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Gilead Lifts Adjusted-Earnings Forecast Amid Remdesivir Demand

Gilead lifted its 2020 product-sales estimate to a range of $24.3 billion to $24.35 billion from its October view of $23 billion to $23.5 billion.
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Gilead Sciences  (GILD) - Get Gilead Sciences Inc. Report shares rose on Monday after the biotechnology titan increased its earnings estimate for 2020 amid demand for its remdesivir covid treatment.

The Foster City, Calif., company sharpened its GAAP earnings-per-share estimate to a range of a loss of 8 cents a share to a profit of 2 cents. The previous estimate was a range of a loss of 25 cents to a profit of 10 cents. 

It boosted its estimate of adjusted earnings to $6.98 to $7.08 a share from $6.25 to $6.60.

The company lifted its 2020 product-sales estimate to a range of $24.3 billion to $24.35 billion from in its October estimate $23 billion to $23.5 billion.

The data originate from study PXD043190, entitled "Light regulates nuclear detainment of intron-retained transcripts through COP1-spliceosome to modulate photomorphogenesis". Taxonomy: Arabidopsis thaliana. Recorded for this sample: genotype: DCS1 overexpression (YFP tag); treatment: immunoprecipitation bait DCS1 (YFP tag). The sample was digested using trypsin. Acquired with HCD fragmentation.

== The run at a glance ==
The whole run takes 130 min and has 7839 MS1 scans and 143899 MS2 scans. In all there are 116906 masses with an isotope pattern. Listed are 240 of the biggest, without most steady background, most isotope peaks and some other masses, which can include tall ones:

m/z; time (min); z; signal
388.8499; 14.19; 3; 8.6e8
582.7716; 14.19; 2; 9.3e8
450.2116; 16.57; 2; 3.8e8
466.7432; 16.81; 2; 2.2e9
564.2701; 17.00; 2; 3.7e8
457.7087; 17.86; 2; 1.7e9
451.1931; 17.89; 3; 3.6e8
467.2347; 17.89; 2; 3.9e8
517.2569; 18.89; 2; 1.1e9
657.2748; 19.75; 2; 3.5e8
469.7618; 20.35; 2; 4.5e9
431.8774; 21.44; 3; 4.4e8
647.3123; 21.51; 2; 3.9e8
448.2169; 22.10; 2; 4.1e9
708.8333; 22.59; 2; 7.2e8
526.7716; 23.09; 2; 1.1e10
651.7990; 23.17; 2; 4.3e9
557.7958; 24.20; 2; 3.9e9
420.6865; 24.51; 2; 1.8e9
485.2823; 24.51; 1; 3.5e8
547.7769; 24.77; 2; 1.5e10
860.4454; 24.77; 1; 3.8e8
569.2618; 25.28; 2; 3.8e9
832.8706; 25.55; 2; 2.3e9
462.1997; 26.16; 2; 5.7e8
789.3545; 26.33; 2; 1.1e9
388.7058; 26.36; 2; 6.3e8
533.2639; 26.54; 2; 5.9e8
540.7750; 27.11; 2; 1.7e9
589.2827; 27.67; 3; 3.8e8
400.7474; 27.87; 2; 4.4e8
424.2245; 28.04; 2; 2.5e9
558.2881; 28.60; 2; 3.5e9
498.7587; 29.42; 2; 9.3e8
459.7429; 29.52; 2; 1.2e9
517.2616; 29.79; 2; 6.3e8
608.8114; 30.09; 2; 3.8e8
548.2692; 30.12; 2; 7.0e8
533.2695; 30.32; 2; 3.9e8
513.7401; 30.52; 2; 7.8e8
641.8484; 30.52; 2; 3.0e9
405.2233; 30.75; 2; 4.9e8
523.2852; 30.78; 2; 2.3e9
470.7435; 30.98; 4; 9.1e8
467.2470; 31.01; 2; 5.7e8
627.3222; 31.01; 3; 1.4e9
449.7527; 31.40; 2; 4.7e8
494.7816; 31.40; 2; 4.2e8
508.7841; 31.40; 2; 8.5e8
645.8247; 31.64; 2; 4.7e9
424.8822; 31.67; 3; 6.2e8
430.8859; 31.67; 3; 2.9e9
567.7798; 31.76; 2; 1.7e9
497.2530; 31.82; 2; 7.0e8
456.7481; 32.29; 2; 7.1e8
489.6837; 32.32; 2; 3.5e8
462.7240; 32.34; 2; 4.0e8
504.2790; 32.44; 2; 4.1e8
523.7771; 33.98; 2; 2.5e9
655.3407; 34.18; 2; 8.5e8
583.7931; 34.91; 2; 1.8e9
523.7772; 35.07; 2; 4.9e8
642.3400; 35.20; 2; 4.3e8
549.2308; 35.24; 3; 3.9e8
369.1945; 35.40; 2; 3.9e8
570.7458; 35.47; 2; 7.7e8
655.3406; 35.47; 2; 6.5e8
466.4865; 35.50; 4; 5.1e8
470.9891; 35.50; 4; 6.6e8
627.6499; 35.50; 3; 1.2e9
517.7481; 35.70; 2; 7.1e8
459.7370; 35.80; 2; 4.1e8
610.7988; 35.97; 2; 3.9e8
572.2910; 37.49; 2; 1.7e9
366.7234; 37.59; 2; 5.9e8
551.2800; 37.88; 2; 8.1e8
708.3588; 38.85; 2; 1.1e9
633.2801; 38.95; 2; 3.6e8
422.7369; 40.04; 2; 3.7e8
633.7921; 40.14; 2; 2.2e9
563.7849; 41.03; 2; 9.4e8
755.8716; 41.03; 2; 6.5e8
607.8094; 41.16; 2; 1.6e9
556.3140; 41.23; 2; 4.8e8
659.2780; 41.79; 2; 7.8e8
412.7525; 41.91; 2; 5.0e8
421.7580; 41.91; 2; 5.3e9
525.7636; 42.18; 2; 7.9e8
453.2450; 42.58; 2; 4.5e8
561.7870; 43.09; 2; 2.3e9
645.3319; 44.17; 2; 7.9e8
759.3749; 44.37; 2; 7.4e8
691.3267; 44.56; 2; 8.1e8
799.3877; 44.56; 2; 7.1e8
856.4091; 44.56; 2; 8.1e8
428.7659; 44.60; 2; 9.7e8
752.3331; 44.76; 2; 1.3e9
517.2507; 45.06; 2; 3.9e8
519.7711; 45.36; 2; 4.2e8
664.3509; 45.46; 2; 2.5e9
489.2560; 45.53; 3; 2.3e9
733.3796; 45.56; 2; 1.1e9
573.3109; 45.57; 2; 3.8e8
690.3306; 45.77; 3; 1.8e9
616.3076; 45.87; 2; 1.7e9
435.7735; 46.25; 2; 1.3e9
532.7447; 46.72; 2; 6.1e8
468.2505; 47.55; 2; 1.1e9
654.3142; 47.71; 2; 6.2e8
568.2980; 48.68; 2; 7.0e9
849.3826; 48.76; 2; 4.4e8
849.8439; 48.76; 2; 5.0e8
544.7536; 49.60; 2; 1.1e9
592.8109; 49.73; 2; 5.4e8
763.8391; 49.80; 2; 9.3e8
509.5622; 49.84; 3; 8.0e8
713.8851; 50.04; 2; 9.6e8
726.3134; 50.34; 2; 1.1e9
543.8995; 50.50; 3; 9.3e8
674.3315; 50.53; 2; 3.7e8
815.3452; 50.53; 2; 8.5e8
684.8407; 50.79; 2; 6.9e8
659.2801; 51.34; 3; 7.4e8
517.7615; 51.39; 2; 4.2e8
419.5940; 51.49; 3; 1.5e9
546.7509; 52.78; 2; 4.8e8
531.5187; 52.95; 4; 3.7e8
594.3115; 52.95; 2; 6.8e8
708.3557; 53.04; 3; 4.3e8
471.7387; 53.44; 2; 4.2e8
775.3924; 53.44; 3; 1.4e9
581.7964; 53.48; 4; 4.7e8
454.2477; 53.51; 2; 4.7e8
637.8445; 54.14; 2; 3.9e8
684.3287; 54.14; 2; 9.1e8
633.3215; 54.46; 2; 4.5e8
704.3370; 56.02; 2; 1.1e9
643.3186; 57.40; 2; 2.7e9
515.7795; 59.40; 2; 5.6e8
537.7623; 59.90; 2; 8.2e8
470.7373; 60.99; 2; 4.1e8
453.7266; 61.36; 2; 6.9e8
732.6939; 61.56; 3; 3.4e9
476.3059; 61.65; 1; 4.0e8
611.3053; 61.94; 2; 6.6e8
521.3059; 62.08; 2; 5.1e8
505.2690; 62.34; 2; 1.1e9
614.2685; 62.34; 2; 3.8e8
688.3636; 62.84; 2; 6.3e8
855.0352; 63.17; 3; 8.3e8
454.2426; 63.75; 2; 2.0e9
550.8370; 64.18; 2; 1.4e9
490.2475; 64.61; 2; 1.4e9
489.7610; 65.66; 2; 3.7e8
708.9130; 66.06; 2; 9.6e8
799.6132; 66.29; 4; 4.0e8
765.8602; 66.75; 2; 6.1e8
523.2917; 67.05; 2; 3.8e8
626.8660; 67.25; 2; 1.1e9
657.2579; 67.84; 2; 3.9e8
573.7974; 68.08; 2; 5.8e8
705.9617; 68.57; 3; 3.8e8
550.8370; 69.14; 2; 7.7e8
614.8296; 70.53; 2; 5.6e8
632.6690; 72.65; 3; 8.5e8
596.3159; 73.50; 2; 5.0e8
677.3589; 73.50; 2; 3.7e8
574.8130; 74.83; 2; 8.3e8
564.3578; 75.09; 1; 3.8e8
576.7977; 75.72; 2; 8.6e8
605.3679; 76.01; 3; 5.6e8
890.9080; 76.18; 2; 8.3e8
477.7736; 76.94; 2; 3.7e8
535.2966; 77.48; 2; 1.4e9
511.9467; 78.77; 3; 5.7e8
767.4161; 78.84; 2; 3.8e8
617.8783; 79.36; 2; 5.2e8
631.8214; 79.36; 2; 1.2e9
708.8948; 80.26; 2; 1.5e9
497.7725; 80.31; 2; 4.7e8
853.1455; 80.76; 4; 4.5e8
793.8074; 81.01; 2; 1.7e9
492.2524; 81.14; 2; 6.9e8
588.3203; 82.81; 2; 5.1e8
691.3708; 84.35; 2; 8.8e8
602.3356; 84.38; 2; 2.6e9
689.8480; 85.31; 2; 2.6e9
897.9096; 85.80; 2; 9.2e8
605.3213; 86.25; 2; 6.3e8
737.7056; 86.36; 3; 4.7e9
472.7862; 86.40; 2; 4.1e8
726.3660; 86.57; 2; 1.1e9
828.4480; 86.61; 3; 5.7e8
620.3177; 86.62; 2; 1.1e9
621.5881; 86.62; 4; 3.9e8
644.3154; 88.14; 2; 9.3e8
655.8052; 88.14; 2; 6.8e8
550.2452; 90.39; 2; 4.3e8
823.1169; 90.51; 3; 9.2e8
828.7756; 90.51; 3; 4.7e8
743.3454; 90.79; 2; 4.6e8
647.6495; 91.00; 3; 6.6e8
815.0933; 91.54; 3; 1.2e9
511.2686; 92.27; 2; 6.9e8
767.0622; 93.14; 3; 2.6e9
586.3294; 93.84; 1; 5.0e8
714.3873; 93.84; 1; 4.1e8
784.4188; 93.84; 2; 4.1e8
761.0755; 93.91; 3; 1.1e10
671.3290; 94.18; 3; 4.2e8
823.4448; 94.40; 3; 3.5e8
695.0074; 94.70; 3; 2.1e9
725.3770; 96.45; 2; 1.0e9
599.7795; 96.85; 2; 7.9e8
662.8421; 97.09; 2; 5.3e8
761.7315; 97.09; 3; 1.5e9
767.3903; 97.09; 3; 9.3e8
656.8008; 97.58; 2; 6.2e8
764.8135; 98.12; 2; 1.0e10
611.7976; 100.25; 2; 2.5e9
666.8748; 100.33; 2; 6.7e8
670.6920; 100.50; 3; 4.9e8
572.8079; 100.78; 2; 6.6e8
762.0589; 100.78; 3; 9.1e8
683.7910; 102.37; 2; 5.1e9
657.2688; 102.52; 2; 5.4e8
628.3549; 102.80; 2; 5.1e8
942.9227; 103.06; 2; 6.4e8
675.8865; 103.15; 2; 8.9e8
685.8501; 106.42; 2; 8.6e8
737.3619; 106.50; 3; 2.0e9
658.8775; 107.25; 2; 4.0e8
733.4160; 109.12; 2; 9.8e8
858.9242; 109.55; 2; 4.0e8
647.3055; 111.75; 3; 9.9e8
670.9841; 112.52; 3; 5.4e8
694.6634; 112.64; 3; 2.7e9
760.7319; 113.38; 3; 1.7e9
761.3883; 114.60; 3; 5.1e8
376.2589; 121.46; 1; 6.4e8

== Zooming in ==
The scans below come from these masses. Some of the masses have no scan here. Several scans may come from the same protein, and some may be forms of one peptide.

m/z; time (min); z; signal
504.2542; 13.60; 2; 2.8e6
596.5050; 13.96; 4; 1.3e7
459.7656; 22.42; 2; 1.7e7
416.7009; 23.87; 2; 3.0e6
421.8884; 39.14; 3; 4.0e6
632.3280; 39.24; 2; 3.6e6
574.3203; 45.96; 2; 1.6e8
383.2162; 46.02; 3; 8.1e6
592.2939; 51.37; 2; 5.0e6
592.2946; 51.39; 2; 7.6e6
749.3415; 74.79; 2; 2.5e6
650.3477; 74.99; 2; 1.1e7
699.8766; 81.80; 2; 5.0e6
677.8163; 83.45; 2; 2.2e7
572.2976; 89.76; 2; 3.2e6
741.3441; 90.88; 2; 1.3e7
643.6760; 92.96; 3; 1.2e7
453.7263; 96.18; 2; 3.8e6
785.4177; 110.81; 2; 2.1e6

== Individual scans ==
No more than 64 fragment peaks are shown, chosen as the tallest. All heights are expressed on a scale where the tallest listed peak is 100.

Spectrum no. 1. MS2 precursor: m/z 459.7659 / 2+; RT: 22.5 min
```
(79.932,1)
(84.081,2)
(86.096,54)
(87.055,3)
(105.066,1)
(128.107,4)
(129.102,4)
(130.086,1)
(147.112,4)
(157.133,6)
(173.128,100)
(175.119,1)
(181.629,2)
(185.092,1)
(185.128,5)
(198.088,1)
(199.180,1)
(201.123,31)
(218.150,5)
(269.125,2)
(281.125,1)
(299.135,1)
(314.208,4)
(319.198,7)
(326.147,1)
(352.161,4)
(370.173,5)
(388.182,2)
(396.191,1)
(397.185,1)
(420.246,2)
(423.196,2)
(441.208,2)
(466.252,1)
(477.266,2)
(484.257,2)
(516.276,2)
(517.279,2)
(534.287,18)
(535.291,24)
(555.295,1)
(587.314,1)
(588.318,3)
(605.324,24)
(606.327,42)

Gilead also raised its operating-profit estimate to a range of $11.65 billion to $11.75 billion from $10.7 billion to $11.2 billion in October. 

A survey of analysts by FactSet produced consensus estimates for 2020 of GAAP earnings of 7 cents a share, or an adjusted $6.61, on revenue of $23.71 billion.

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The sales gain reflects “increased Veklury [remdesivir] sales, as hospitalization and treatment rates were higher than expected given the most recent covid-19 surge,” the company said in a statement. 

The overall strong numbers show “Gilead delivered solid performance, despite the global impacts of covid-19,” it said.

Gilead traded at $63.65, up 0.97%, in premarket trading Monday. It had slid 19% in the 12 months through Friday. 

Morningstar analyst Karen Anderson puts fair value at $77.

“Gilead has a leading treatment for SARS-CoV-2 with remdesivir, which we model at $2.9 billion in 2020 sales and $2.1 billion in 2021 sales,” she wrote earlier this month.

“Gilead generates stellar profit margins with its HIV and HCV portfolio, which requires only a small sales force and inexpensive manufacturing. 

"[Its] portfolio and pipeline support a wide moat, but Gilead needs HCV market stabilization, strong continued innovation in HIV, solid pipeline data, and smart future acquisitions to return to growth.”